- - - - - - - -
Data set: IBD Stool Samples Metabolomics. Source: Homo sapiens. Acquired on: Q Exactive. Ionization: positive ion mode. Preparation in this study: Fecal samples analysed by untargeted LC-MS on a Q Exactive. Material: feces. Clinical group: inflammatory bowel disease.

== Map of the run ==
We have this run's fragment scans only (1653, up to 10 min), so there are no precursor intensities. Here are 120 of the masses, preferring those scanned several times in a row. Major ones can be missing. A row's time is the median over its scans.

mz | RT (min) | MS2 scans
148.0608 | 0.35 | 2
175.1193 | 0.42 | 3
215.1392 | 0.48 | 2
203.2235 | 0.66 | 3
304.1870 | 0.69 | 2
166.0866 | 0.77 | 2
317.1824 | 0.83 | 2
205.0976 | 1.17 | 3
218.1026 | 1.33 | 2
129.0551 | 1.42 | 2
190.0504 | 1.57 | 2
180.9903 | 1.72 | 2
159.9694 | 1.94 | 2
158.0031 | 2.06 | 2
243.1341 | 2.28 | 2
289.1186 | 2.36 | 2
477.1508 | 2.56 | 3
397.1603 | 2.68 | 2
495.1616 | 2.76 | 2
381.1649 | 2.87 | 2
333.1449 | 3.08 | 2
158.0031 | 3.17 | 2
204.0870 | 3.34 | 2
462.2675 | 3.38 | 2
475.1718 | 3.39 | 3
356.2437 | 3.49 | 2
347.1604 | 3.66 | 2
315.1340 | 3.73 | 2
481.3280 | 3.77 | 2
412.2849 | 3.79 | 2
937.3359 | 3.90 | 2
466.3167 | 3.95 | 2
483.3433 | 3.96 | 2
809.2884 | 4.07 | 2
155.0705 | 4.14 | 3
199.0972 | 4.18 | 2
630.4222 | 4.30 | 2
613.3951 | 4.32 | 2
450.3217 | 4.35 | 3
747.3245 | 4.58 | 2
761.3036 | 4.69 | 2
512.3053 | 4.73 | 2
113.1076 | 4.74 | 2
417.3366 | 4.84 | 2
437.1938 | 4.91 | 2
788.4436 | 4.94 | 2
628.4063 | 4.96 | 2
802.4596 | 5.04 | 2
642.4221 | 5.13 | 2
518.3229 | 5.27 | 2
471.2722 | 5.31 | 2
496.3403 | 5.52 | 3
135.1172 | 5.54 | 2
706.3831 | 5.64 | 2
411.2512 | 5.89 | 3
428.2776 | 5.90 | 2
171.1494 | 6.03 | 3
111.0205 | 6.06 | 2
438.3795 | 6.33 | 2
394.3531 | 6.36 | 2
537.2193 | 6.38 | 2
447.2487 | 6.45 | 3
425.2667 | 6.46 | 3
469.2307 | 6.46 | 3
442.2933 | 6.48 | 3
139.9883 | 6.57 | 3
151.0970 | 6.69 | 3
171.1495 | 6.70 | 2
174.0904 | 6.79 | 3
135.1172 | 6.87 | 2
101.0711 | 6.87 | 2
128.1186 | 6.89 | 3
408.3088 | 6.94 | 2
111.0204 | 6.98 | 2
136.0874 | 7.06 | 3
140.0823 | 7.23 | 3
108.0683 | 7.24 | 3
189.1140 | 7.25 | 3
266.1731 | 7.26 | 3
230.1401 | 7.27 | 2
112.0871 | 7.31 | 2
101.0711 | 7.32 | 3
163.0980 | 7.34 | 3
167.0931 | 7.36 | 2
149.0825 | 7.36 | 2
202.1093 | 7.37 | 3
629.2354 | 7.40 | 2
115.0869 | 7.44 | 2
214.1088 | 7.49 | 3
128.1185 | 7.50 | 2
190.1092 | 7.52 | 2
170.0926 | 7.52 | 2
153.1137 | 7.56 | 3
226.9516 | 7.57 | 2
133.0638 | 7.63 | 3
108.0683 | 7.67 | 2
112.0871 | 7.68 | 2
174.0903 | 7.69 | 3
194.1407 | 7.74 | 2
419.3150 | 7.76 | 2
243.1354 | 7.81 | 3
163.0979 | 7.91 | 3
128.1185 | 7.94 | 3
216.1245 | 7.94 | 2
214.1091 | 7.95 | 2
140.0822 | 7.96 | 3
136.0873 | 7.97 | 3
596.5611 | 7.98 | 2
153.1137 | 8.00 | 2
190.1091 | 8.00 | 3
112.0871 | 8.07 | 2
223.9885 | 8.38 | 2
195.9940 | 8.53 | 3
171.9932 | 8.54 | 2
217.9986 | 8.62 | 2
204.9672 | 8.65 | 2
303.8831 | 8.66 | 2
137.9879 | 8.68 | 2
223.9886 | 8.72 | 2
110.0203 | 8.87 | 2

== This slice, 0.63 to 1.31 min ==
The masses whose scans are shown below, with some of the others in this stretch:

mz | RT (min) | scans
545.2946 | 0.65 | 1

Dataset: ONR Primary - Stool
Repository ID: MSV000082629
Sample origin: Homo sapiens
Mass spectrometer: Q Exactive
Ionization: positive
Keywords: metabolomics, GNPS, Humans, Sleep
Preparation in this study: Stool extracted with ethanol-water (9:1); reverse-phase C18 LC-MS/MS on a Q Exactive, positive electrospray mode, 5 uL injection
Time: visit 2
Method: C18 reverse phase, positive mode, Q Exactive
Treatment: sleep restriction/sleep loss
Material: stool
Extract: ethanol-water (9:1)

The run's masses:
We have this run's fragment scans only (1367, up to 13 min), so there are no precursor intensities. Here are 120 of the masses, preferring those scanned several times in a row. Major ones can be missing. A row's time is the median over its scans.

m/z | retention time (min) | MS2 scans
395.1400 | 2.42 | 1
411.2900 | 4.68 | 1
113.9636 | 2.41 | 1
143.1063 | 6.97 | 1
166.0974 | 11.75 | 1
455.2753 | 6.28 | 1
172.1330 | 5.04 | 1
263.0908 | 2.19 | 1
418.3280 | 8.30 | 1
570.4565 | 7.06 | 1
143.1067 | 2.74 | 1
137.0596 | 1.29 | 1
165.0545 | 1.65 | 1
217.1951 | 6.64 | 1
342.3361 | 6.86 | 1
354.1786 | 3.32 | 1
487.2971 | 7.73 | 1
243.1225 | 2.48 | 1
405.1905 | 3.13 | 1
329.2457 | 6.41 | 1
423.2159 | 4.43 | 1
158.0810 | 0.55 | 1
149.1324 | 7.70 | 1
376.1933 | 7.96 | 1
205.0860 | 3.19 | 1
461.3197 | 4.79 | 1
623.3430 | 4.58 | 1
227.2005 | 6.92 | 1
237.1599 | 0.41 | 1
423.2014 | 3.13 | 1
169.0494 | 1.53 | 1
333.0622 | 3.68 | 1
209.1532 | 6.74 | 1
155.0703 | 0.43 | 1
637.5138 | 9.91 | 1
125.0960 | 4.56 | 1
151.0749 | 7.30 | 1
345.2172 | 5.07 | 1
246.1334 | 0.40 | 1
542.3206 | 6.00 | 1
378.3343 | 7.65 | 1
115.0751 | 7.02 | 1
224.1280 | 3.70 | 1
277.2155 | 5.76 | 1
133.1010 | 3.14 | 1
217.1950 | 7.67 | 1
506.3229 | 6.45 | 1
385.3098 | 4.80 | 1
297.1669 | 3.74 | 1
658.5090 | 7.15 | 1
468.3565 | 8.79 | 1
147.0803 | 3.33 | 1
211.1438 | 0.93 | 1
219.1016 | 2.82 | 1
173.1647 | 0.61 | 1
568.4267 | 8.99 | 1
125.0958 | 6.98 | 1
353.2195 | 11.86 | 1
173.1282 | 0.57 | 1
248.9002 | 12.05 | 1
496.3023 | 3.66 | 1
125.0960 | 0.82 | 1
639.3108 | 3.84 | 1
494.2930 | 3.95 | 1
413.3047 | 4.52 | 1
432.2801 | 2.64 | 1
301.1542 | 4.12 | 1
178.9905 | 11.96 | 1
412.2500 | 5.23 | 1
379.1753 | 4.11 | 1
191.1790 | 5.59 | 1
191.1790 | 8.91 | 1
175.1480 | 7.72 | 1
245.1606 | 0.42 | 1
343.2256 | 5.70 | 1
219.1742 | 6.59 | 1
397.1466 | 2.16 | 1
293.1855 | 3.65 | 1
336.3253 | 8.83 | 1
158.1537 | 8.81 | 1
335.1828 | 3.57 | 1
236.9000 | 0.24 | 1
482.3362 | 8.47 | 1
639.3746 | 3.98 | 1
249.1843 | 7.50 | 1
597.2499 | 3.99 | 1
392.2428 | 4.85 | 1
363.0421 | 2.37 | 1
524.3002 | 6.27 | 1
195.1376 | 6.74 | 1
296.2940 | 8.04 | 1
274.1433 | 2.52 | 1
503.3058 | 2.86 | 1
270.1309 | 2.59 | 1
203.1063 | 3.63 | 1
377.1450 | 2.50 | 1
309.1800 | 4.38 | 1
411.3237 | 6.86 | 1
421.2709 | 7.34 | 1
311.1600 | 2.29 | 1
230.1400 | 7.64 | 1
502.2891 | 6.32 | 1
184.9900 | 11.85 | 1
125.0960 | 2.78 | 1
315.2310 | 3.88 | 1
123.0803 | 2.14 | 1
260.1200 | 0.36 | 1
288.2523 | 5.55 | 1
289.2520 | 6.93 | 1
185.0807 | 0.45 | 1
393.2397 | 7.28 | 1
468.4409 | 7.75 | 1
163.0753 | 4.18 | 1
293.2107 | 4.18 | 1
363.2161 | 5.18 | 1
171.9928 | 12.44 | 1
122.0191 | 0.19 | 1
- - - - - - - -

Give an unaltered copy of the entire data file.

Data set: IBD Stool Samples Metabolomics. Source: Homo sapiens. Acquired on: Q Exactive. Ionization: positive ion mode. Preparation in this study: Fecal samples analysed by untargeted LC-MS on a Q Exactive. Material: feces. Clinical group: inflammatory bowel disease.

== Map of the run ==
We have this run's fragment scans only (1653, up to 10 min), so there are no precursor intensities. Here are 120 of the masses, preferring those scanned several times in a row. Major ones can be missing. A row's time is the median over its scans.

mz | RT (min) | MS2 scans
148.0608 | 0.35 | 2
175.1193 | 0.42 | 3
215.1392 | 0.48 | 2
203.2235 | 0.66 | 3
304.1870 | 0.69 | 2
166.0866 | 0.77 | 2
317.1824 | 0.83 | 2
205.0976 | 1.17 | 3
218.1026 | 1.33 | 2
129.0551 | 1.42 | 2
190.0504 | 1.57 | 2
180.9903 | 1.72 | 2
159.9694 | 1.94 | 2
158.0031 | 2.06 | 2
243.1341 | 2.28 | 2
289.1186 | 2.36 | 2
477.1508 | 2.56 | 3
397.1603 | 2.68 | 2
495.1616 | 2.76 | 2
381.1649 | 2.87 | 2
333.1449 | 3.08 | 2
158.0031 | 3.17 | 2
204.0870 | 3.34 | 2
462.2675 | 3.38 | 2
475.1718 | 3.39 | 3
356.2437 | 3.49 | 2
347.1604 | 3.66 | 2
315.1340 | 3.73 | 2
481.3280 | 3.77 | 2
412.2849 | 3.79 | 2
937.3359 | 3.90 | 2
466.3167 | 3.95 | 2
483.3433 | 3.96 | 2
809.2884 | 4.07 | 2
155.0705 | 4.14 | 3
199.0972 | 4.18 | 2
630.4222 | 4.30 | 2
613.3951 | 4.32 | 2
450.3217 | 4.35 | 3
747.3245 | 4.58 | 2
761.3036 | 4.69 | 2
512.3053 | 4.73 | 2
113.1076 | 4.74 | 2
417.3366 | 4.84 | 2
437.1938 | 4.91 | 2
788.4436 | 4.94 | 2
628.4063 | 4.96 | 2
802.4596 | 5.04 | 2
642.4221 | 5.13 | 2
518.3229 | 5.27 | 2
471.2722 | 5.31 | 2
496.3403 | 5.52 | 3
135.1172 | 5.54 | 2
706.3831 | 5.64 | 2
411.2512 | 5.89 | 3
428.2776 | 5.90 | 2
171.1494 | 6.03 | 3
111.0205 | 6.06 | 2
438.3795 | 6.33 | 2
394.3531 | 6.36 | 2
537.2193 | 6.38 | 2
447.2487 | 6.45 | 3
425.2667 | 6.46 | 3
469.2307 | 6.46 | 3
442.2933 | 6.48 | 3
139.9883 | 6.57 | 3
151.0970 | 6.69 | 3
171.1495 | 6.70 | 2
174.0904 | 6.79 | 3
135.1172 | 6.87 | 2
101.0711 | 6.87 | 2
128.1186 | 6.89 | 3
408.3088 | 6.94 | 2
111.0204 | 6.98 | 2
136.0874 | 7.06 | 3
140.0823 | 7.23 | 3
108.0683 | 7.24 | 3
189.1140 | 7.25 | 3
266.1731 | 7.26 | 3
230.1401 | 7.27 | 2
112.0871 | 7.31 | 2
101.0711 | 7.32 | 3
163.0980 | 7.34 | 3
167.0931 | 7.36 | 2
149.0825 | 7.36 | 2
202.1093 | 7.37 | 3
629.2354 | 7.40 | 2
115.0869 | 7.44 | 2
214.1088 | 7.49 | 3
128.1185 | 7.50 | 2
190.1092 | 7.52 | 2
170.0926 | 7.52 | 2
153.1137 | 7.56 | 3
226.9516 | 7.57 | 2
133.0638 | 7.63 | 3
108.0683 | 7.67 | 2
112.0871 | 7.68 | 2
174.0903 | 7.69 | 3
194.1407 | 7.74 | 2
419.3150 | 7.76 | 2
243.1354 | 7.81 | 3
163.0979 | 7.91 | 3
128.1185 | 7.94 | 3
216.1245 | 7.94 | 2
214.1091 | 7.95 | 2
140.0822 | 7.96 | 3
136.0873 | 7.97 | 3
596.5611 | 7.98 | 2
153.1137 | 8.00 | 2
190.1091 | 8.00 | 3
112.0871 | 8.07 | 2
223.9885 | 8.38 | 2
195.9940 | 8.53 | 3
171.9932 | 8.54 | 2
217.9986 | 8.62 | 2
204.9672 | 8.65 | 2
303.8831 | 8.66 | 2
137.9879 | 8.68 | 2
223.9886 | 8.72 | 2
110.0203 | 8.87 | 2

== This slice, 0.63 to 1.31 min ==
The masses whose scans are shown below, with some of the others in this stretch:

mz | RT (min) | scans
545.2946 | 0.65 | 1

Dataset: ONR Primary - Stool
Repository ID: MSV000082629
Sample origin: Homo sapiens
Mass spectrometer: Q Exactive
Ionization: positive
Keywords: metabolomics, GNPS, Humans, Sleep
Preparation in this study: Stool extracted with ethanol-water (9:1); reverse-phase C18 LC-MS/MS on a Q Exactive, positive electrospray mode, 5 uL injection
Time: visit 2
Method: C18 reverse phase, positive mode, Q Exactive
Treatment: sleep restriction/sleep loss
Material: stool
Extract: ethanol-water (9:1)

The run's masses:
We have this run's fragment scans only (1367, up to 13 min), so there are no precursor intensities. Here are 120 of the masses, preferring those scanned several times in a row. Major ones can be missing. A row's time is the median over its scans.

m/z | retention time (min) | MS2 scans
395.1400 | 2.42 | 1
411.2900 | 4.68 | 1
113.9636 | 2.41 | 1
143.1063 | 6.97 | 1
166.0974 | 11.75 | 1
455.2753 | 6.28 | 1
172.1330 | 5.04 | 1
263.0908 | 2.19 | 1
418.3280 | 8.30 | 1
570.4565 | 7.06 | 1
143.1067 | 2.74 | 1
137.0596 | 1.29 | 1
165.0545 | 1.65 | 1
217.1951 | 6.64 | 1
342.3361 | 6.86 | 1
354.1786 | 3.32 | 1
487.2971 | 7.73 | 1
243.1225 | 2.48 | 1
405.1905 | 3.13 | 1
329.2457 | 6.41 | 1
423.2159 | 4.43 | 1
158.0810 | 0.55 | 1
149.1324 | 7.70 | 1
376.1933 | 7.96 | 1
205.0860 | 3.19 | 1
461.3197 | 4.79 | 1
623.3430 | 4.58 | 1
227.2005 | 6.92 | 1
237.1599 | 0.41 | 1
423.2014 | 3.13 | 1
169.0494 | 1.53 | 1
333.0622 | 3.68 | 1
209.1532 | 6.74 | 1
155.0703 | 0.43 | 1
637.5138 | 9.91 | 1
125.0960 | 4.56 | 1
151.0749 | 7.30 | 1
345.2172 | 5.07 | 1
246.1334 | 0.40 | 1
542.3206 | 6.00 | 1
378.3343 | 7.65 | 1
115.0751 | 7.02 | 1
224.1280 | 3.70 | 1
277.2155 | 5.76 | 1
133.1010 | 3.14 | 1
217.1950 | 7.67 | 1
506.3229 | 6.45 | 1
385.3098 | 4.80 | 1
297.1669 | 3.74 | 1
658.5090 | 7.15 | 1
468.3565 | 8.79 | 1
147.0803 | 3.33 | 1
211.1438 | 0.93 | 1
219.1016 | 2.82 | 1
173.1647 | 0.61 | 1
568.4267 | 8.99 | 1
125.0958 | 6.98 | 1
353.2195 | 11.86 | 1
173.1282 | 0.57 | 1
248.9002 | 12.05 | 1
496.3023 | 3.66 | 1
125.0960 | 0.82 | 1
639.3108 | 3.84 | 1
494.2930 | 3.95 | 1
413.3047 | 4.52 | 1
432.2801 | 2.64 | 1
301.1542 | 4.12 | 1
178.9905 | 11.96 | 1
412.2500 | 5.23 | 1
379.1753 | 4.11 | 1
191.1790 | 5.59 | 1
191.1790 | 8.91 | 1
175.1480 | 7.72 | 1
245.1606 | 0.42 | 1
343.2256 | 5.70 | 1
219.1742 | 6.59 | 1
397.1466 | 2.16 | 1
293.1855 | 3.65 | 1
336.3253 | 8.83 | 1
158.1537 | 8.81 | 1
335.1828 | 3.57 | 1
236.9000 | 0.24 | 1
482.3362 | 8.47 | 1
639.3746 | 3.98 | 1
249.1843 | 7.50 | 1
597.2499 | 3.99 | 1
392.2428 | 4.85 | 1
363.0421 | 2.37 | 1
524.3002 | 6.27 | 1
195.1376 | 6.74 | 1
296.2940 | 8.04 | 1
274.1433 | 2.52 | 1
503.3058 | 2.86 | 1
270.1309 | 2.59 | 1
203.1063 | 3.63 | 1
377.1450 | 2.50 | 1
309.1800 | 4.38 | 1
411.3237 | 6.86 | 1
421.2709 | 7.34 | 1
311.1600 | 2.29 | 1
230.1400 | 7.64 | 1
502.2891 | 6.32 | 1
184.9900 | 11.85 | 1
125.0960 | 2.78 | 1
315.2310 | 3.88 | 1
123.0803 | 2.14 | 1
260.1200 | 0.36 | 1
288.2523 | 5.55 | 1
289.2520 | 6.93 | 1
185.0807 | 0.45 | 1
393.2397 | 7.28 | 1
468.4409 | 7.75 | 1
163.0753 | 4.18 | 1
293.2107 | 4.18 | 1
363.2161 | 5.18 | 1
171.9928 | 12.44 | 1
122.0191 | 0.19 | 1